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Thai Elephants This work has been published in the Teen Ink monthly print magazine. This work has won the Teen Ink contest in its category.

Some people believe Thailand would be nothing without its elephants. The animal's deep religious meaning to the Hindu and Buddhist people has led to statues of the huge mammal all over the country. Elephants are used for tourism, logging, and festivities, and have always played an essential role in Thai culture. This might lead you to assume that the animals are treated with care and respect. You would be wrong.

In Thailand, the first time a domestic baby elephant is separated from its mother, the animal is placed in a wooden cage known as “the crush” for three days. It is called this because it crushes the animal's independence. Without food, water, or rest, the baby is beaten with sticks, stabbed with nails, yelled at by people, laughed at by children. Men shout orders that the animal cannot understand and punish it when it does not obey.

Although their hide looks tough, elephants are physically sensitive animals that can feel a fly land on them. The tools to train elephants often leave them severely injured. Once an elephant comes out of “the crush” after the three days of torture, it obeys its owners.

Some domestic elephants are used to haul logs up mountains for buildings and houses. Since elephants are used for earning money, the owners will do whatever is necessary to get them to work hard. Many elephants have been blinded by slingshots or arrows shot into their eyes when they did not haul logs fast enough. Elephants are considered livestock here and are treated however their owners please. They are beaten and overworked. Many are not only physically abused, but mentally traumatized.

Captive elephants in Thailand are also forced to breed in a very unnatural way. Hormones are injected into a male elephant, and then he is locked in a cage with a ­female. The male, due to the drug, rapes her. If she struggles, he uses his tusks to subdue her. This forced breeding results in many females with broken bones and other injuries. Some females are so upset by forced breeding that they kill their baby when it is born. Some believe this is because they do not accept a baby conceived through rape, and others say it is because they do not want their child to have the same life they do.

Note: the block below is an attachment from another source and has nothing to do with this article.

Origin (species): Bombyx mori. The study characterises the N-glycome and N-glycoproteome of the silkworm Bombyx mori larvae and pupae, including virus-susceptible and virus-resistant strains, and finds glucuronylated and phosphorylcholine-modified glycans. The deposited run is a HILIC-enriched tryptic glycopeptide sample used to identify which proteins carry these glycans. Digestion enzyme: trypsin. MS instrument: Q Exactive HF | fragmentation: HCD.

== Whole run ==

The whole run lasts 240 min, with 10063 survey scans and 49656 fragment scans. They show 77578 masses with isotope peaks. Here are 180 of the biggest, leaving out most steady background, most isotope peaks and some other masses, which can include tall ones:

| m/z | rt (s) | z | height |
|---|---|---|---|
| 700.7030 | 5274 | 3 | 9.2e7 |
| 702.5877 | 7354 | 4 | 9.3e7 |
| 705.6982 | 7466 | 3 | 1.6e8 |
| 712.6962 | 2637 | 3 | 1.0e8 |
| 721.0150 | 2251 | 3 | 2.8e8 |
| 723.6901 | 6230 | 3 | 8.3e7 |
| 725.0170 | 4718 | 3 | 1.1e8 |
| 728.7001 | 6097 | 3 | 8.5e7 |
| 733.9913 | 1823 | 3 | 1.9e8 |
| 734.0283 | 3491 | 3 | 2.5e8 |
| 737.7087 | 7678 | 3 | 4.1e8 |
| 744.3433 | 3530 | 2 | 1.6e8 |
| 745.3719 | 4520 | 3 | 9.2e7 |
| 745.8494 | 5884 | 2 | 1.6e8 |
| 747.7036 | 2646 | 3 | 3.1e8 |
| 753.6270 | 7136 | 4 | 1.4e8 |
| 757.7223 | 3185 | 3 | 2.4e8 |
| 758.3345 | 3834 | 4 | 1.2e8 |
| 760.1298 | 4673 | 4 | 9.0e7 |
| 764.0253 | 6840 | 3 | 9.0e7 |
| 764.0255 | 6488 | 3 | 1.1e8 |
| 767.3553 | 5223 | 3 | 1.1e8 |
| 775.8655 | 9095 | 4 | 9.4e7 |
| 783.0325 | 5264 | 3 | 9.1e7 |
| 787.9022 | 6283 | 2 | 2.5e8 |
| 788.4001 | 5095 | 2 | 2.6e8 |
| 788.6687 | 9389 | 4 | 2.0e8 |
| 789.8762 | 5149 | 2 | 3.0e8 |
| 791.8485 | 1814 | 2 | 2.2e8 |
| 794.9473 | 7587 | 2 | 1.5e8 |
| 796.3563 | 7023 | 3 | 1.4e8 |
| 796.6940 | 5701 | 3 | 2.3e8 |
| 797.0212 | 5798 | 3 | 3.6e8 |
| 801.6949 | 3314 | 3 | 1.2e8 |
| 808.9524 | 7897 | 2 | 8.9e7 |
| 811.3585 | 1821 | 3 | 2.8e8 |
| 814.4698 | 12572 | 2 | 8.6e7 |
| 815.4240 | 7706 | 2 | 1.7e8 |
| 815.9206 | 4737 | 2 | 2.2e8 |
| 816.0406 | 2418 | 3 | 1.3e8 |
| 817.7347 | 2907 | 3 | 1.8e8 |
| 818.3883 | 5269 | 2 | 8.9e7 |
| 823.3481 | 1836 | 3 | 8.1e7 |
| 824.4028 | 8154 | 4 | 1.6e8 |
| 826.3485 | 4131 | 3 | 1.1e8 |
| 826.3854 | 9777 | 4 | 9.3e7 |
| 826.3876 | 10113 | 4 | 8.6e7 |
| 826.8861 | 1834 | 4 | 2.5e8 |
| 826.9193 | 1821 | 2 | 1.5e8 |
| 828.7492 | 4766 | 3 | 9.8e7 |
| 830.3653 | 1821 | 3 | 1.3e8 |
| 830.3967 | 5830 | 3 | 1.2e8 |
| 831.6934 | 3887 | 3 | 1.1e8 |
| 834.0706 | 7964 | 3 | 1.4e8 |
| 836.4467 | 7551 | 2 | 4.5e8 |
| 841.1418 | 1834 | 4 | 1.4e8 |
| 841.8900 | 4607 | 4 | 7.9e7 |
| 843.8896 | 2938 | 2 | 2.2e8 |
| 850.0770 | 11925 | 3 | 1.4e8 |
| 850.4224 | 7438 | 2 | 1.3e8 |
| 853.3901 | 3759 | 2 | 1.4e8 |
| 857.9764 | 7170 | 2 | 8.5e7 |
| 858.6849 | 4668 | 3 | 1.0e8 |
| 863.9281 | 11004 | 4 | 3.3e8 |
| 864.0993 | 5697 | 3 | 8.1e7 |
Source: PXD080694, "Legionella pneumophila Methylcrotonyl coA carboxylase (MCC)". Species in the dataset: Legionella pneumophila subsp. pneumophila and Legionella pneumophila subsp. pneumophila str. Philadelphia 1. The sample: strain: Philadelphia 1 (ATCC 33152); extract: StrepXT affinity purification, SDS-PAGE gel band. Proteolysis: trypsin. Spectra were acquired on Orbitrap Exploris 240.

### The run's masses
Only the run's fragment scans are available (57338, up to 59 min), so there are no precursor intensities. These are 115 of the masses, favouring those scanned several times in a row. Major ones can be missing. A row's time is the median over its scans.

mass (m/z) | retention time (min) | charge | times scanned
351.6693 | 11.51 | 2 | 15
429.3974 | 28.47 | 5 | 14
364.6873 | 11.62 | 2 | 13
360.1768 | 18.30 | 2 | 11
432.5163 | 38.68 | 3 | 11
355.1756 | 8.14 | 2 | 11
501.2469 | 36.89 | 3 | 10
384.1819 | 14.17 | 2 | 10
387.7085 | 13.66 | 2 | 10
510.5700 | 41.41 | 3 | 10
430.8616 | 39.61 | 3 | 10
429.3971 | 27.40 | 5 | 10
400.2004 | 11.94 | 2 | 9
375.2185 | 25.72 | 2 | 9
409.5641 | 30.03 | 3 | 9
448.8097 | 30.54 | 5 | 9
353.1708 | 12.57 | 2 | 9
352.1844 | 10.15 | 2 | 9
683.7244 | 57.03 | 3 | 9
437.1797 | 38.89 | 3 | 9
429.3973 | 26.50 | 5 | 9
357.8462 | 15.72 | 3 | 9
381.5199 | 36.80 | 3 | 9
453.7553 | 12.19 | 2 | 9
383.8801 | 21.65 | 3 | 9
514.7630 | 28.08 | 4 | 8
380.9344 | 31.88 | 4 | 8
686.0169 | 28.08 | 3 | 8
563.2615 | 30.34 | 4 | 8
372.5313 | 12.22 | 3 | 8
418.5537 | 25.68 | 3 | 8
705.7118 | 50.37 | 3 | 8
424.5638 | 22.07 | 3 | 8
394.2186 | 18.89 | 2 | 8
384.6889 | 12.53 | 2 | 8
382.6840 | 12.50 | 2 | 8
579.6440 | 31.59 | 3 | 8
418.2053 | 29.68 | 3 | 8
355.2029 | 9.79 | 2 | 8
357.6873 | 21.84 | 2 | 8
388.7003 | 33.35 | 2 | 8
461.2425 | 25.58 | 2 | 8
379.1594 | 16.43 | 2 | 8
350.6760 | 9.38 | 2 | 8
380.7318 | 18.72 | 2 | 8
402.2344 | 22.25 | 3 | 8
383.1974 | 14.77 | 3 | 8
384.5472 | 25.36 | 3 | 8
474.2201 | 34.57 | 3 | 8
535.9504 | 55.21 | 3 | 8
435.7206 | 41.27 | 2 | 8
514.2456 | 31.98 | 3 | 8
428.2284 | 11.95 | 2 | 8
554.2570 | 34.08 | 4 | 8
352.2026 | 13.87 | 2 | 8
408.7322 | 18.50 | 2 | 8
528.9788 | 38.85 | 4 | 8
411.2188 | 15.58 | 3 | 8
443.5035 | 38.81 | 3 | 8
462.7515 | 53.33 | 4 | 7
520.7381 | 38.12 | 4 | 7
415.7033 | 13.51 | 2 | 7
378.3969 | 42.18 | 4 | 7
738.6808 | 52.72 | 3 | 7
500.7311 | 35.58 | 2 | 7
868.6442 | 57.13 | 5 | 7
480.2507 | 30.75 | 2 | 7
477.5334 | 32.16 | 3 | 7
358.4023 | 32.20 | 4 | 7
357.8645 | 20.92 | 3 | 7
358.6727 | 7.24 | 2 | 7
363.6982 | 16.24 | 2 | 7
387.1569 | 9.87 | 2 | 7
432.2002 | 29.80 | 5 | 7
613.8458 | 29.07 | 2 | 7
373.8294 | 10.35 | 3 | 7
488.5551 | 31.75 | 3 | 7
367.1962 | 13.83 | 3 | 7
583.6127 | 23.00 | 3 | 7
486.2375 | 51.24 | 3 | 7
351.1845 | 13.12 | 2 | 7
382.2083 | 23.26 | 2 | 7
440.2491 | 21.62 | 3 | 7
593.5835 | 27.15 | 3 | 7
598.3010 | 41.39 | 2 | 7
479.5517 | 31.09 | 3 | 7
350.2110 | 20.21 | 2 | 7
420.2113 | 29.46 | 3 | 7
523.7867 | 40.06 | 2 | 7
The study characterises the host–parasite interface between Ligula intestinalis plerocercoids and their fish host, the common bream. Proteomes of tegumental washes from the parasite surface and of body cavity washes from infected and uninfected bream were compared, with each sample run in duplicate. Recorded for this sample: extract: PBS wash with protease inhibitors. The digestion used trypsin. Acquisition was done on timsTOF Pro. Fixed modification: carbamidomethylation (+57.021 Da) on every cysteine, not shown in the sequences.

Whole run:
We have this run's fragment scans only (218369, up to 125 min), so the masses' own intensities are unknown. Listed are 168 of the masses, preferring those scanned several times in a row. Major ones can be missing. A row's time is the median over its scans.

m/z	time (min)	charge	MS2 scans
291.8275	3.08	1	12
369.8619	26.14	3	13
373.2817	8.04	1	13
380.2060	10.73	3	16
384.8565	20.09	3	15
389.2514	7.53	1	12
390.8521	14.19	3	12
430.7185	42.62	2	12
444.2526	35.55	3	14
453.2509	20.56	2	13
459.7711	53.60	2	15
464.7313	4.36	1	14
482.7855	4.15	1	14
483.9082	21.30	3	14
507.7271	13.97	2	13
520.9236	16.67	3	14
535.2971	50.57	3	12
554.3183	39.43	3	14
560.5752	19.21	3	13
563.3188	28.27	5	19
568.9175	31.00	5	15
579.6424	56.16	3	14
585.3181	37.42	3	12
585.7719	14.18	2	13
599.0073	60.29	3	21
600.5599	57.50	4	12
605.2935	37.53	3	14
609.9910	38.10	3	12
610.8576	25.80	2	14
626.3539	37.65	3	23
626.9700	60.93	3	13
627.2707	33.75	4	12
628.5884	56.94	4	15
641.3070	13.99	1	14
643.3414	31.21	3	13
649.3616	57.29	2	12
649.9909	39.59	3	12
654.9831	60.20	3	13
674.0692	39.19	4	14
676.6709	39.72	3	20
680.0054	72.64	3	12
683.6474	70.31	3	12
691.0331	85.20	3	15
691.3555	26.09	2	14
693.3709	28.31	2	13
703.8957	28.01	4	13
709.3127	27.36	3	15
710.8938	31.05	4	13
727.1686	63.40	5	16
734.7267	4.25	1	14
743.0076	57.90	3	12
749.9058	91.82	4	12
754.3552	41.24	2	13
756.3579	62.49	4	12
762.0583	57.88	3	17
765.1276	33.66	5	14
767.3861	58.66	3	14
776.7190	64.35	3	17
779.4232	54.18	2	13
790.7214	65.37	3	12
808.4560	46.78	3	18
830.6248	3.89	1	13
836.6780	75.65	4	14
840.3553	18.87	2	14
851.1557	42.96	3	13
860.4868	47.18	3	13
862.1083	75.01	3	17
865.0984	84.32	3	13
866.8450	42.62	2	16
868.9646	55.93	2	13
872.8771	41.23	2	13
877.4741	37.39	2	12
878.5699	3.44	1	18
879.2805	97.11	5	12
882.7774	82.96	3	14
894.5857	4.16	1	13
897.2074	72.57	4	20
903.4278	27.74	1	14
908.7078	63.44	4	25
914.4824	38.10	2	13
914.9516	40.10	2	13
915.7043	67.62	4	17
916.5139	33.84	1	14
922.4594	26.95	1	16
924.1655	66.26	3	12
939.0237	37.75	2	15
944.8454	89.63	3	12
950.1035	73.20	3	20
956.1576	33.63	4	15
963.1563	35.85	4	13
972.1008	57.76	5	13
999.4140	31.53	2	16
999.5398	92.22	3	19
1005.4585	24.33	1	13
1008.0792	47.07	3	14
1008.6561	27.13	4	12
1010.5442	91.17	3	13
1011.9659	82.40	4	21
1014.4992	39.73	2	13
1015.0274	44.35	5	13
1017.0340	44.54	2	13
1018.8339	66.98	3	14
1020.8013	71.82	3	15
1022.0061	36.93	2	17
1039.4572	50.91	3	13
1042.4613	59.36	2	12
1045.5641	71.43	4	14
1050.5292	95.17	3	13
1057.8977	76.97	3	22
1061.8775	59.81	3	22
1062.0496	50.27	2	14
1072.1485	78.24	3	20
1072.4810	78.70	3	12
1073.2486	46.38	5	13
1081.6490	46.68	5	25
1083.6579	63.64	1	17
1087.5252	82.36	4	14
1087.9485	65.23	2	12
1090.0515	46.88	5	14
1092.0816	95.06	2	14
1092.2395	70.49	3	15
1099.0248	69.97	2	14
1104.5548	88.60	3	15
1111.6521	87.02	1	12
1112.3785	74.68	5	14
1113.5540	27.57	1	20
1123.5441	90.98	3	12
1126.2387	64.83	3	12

Thailand makes lots of money from elephant tourism. Elephant rides are a common sight. Tourists can sit on wooden platforms on an elephant's back as it roams through forests and small rivers. A mahoot, or elephant handler, steers the animal by poking it with a stick or kicking it behind its ears, which are the most sensitive part of its body. Another type of tourism involves elephants that roam Bangkok, where tourists take pictures with them or feed them. The elephants that live in the city barely get enough to eat and are breathing toxic fumes all day.

Though these forms of elephant tourism seem cruel to the animal, without them, more domestic elephants would end up stranded in the forest with no knowledge of how to fend for themselves.

Thailand needs tourist money to keep the elephants cared for and owners financially stable. However, the traditional method of training the animals by way of “the crush” and beatings needs to change. Animal rights laws need to be enforced. If an elephant is being treated inhumanely, the owner should be fined. Although “the crush” is an effective method to train an elephant, there are other, more humane ways.

Sangduen Chailert (Lek), whose name means “small” in Thai, has dedicated her life to caring for and protecting elephants. She is a proponent of training elephants by rewarding cooperation instead of punishing, beating, and intimidating them. This humane method of animal domestication is new in Thailand and will take time to spread, but it is a good start.

In addition, Lek founded an Elephant Nature Park in Chang Mai, where she keeps 35 animals. Some were rescued from forest abandonment, while others were bought from cruel owners. She provides them with medicine, shelter, food, water, and protection, but most importantly, love. Lek treats each elephant like family.

Although kindness and passion radiate from Lek, the Thai government is doing everything they can to shut her down. They say she makes them look bad, which is true, and have blamed bombings on her and given her restrictions and fines. None of this has stopped her, and she will never give up. Lek's love for and dedication to the elephants of Thailand make her an inspiration to us all and give us hope for a better Thailand.

To learn more about the Elephant Nature Park and how you can help Thai elephants, visit www.elephant-naturepark.org. f

This work has been published in the Teen Ink monthly print magazine. This piece has been published in Teen Ink’s monthly print magazine.

This work has won the Teen Ink contest in its category. This piece won the October 2013 Teen Ink Environment Contest.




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